Big-game hunting can be part euphoria and part heartbreak. We spend all year building expectations for the season and then sometimes feel the crush of disappointment when things don’t go as we hoped.
I wrote on several occasions about the bright outlook for this year’s hunting season after last year’s all-time record white-tailed deer harvest and total deer and elk harvests well above the 10-year average, so I was excited and optimistic about the season.
But after a week of deer hunting during a coveted controlled hunt, I left the woods with an unfilled tag. It provided a little unwanted introspection, and I did some cold, hard analysis about how I could have done it better. Hopefully, other hunters can relate.
If you got an animal this year, congratulations. I know a lot of people did, and it’s great to see the photos of happy hunters. But if I had to give myself advice about what to do next time, or not do, here’s what it would be:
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▪ Scout more: I only spent a weekend scouting a new hunting area that I was just vaguely familiar with, and I probably let the stats make me overconfident. The unit had about a 60 percent success rate last year. How could I go wrong? I know how to hunt mule deer. We saw bucks when scouting, so it was just a matter of closing the deal.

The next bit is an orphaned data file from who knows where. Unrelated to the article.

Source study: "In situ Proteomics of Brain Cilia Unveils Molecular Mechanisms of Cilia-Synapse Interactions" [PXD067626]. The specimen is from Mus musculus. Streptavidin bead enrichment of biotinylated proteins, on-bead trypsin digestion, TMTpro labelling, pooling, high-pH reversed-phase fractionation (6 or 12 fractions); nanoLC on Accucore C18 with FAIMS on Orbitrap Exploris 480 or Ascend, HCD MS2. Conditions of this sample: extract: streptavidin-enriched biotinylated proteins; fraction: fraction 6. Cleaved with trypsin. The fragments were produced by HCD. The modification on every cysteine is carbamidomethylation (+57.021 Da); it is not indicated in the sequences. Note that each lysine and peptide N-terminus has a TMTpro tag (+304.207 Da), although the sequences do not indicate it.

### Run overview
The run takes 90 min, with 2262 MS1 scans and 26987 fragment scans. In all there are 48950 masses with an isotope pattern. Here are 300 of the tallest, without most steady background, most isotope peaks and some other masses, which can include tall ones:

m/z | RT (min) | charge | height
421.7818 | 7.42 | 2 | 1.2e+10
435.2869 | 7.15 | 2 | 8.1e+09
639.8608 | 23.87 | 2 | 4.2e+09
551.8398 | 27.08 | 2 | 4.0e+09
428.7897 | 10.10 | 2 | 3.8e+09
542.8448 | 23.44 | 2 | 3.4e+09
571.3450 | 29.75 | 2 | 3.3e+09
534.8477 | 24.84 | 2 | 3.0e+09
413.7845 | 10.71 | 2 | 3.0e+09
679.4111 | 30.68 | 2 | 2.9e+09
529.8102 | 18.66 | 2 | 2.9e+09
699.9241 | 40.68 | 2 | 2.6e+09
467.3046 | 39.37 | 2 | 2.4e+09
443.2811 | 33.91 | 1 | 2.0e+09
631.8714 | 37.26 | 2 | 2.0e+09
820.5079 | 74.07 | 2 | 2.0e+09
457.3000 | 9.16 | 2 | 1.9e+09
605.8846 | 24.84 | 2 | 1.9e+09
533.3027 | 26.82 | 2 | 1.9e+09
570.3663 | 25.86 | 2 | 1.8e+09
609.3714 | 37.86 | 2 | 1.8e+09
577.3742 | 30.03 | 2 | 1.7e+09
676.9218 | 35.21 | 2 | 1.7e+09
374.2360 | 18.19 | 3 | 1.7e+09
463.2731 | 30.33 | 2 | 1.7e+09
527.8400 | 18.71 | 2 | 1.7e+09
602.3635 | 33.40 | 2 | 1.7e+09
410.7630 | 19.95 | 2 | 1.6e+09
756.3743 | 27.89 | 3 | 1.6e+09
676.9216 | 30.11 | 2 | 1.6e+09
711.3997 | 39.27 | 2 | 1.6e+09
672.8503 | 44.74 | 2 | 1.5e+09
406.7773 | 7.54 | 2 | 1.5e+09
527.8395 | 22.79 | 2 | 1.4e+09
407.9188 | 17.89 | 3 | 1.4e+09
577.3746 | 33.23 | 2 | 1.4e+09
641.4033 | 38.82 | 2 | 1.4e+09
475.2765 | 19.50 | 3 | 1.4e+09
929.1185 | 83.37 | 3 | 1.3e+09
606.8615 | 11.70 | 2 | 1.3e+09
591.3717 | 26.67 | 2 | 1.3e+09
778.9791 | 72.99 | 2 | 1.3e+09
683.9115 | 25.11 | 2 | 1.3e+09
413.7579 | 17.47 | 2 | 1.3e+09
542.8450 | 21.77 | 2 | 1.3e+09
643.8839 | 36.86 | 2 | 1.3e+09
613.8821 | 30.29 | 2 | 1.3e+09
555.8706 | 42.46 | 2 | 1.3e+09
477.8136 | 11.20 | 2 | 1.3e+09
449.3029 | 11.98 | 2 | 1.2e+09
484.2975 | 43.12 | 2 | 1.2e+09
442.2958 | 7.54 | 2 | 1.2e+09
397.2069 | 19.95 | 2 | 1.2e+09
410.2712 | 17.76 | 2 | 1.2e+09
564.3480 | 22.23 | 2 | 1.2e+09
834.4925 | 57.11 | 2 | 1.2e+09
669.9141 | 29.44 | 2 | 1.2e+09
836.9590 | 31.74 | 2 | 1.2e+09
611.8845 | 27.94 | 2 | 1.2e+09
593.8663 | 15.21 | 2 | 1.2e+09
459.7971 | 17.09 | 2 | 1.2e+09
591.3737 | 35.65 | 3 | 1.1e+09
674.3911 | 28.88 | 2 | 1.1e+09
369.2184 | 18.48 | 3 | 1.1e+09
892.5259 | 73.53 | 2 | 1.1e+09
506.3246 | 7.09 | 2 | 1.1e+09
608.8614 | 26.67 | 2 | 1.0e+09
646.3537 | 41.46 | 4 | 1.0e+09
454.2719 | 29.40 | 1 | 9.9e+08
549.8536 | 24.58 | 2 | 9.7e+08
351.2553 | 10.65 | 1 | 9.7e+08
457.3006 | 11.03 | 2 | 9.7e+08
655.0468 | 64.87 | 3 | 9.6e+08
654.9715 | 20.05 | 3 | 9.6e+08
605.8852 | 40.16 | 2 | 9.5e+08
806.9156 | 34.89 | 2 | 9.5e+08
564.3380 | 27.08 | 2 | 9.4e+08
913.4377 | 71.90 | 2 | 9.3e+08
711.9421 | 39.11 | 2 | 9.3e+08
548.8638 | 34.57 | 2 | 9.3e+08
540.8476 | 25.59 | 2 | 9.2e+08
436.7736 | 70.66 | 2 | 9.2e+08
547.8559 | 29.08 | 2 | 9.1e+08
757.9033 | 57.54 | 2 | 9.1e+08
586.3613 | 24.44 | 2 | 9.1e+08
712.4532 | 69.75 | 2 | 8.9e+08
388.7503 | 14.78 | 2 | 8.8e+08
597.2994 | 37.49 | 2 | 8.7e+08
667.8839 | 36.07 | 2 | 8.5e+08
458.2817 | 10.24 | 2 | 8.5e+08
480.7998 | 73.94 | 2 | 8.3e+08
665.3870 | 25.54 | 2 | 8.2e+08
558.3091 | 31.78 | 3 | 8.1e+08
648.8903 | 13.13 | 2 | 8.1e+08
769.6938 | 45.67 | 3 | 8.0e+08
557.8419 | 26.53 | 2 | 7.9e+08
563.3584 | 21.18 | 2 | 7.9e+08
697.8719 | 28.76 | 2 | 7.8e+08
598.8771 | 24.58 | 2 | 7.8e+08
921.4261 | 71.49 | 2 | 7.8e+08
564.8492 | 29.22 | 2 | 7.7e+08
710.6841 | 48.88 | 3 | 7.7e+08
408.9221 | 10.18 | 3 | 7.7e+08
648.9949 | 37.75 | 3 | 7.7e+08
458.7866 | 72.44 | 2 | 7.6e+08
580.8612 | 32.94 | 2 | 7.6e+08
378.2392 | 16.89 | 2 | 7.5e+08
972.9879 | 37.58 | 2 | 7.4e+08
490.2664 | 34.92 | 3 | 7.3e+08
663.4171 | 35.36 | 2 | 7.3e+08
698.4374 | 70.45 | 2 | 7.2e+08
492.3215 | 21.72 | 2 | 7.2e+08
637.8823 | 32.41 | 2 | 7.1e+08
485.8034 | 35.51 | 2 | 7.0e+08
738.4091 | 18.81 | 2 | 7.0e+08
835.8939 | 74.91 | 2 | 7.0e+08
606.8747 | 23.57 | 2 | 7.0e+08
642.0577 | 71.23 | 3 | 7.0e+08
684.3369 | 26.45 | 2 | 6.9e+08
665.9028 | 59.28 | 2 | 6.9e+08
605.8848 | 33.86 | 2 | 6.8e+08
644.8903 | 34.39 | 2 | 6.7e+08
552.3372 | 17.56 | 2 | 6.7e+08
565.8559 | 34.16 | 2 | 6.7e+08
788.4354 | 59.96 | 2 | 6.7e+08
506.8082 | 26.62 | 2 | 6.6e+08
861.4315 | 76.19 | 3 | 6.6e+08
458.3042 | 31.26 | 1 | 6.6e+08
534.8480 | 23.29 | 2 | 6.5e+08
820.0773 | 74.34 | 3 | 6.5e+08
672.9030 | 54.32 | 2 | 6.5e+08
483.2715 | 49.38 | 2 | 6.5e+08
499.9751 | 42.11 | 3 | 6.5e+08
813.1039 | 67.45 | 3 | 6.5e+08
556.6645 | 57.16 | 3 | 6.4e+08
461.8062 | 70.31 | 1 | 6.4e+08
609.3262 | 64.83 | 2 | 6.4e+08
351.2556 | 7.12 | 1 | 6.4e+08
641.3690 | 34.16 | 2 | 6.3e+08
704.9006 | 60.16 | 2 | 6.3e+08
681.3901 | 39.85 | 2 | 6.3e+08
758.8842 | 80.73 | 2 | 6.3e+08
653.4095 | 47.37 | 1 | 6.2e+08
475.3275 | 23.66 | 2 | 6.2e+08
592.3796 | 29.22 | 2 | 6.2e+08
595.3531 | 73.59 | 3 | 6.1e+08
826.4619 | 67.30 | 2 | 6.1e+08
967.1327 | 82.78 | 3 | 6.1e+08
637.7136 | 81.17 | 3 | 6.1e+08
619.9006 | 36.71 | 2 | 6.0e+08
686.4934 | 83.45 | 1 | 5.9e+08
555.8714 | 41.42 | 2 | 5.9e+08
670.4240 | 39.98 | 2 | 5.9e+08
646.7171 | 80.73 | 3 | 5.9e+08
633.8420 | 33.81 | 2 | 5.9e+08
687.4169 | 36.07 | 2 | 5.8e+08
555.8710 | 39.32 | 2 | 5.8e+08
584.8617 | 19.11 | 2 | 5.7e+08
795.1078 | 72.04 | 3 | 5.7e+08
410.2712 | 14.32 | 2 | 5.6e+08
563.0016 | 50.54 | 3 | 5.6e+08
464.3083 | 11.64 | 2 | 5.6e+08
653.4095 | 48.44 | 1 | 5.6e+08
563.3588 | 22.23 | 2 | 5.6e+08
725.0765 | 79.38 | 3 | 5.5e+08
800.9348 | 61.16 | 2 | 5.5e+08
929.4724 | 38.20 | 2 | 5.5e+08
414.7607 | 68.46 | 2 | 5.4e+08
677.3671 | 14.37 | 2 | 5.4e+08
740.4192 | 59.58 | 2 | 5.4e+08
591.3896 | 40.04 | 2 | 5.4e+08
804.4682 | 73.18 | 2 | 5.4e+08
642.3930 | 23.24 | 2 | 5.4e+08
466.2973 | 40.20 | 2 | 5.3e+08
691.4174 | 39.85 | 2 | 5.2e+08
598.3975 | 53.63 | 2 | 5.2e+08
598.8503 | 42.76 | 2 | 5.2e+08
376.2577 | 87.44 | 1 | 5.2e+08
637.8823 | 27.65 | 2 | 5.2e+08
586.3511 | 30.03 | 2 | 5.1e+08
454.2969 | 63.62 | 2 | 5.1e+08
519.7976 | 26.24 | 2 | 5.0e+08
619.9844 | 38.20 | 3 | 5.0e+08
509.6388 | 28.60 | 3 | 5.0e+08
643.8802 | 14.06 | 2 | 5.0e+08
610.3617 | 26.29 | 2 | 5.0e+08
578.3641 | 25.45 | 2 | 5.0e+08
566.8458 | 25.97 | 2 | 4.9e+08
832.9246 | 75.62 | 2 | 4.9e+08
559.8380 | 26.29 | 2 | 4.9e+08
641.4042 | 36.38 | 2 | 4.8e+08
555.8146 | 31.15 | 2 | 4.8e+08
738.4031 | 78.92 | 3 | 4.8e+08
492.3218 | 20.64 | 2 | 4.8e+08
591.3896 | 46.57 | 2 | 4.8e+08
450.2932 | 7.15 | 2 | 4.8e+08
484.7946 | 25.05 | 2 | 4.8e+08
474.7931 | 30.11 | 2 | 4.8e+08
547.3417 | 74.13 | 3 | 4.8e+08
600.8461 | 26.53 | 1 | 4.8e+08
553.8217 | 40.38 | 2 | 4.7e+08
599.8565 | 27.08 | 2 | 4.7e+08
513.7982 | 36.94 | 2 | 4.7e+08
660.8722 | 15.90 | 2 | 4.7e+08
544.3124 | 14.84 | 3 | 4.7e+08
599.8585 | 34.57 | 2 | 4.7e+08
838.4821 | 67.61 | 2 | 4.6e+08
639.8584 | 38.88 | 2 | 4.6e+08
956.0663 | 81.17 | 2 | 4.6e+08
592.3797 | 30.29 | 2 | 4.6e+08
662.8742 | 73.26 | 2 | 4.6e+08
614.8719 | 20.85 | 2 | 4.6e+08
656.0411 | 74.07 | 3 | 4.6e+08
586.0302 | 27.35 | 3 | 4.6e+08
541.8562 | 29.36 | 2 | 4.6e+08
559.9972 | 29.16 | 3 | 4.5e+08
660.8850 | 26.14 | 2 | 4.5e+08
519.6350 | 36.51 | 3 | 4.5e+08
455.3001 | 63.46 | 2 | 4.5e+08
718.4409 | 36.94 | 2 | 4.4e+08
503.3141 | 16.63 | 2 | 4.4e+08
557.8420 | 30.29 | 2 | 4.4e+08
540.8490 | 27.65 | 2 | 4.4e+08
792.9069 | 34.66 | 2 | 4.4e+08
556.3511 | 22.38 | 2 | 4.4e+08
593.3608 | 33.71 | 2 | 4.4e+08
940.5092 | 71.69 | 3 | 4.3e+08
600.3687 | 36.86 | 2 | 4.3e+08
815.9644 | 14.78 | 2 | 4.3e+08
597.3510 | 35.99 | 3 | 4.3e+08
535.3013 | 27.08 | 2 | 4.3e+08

Wrong. It wasn’t that I didn’t see bucks during my hunt. I saw a bunch of them, but nearly all were inaccessible on private land. Was I bummed? Yep. But in hindsight, I should have seen it coming. When the deer got moved around by hunters, or just migrated, they sought refuge on private lands. Can’t blame them for that. Had I spent more time scouting, I probably would have had more options. Instead, I scrambled to find a new place to hunt midway through my season.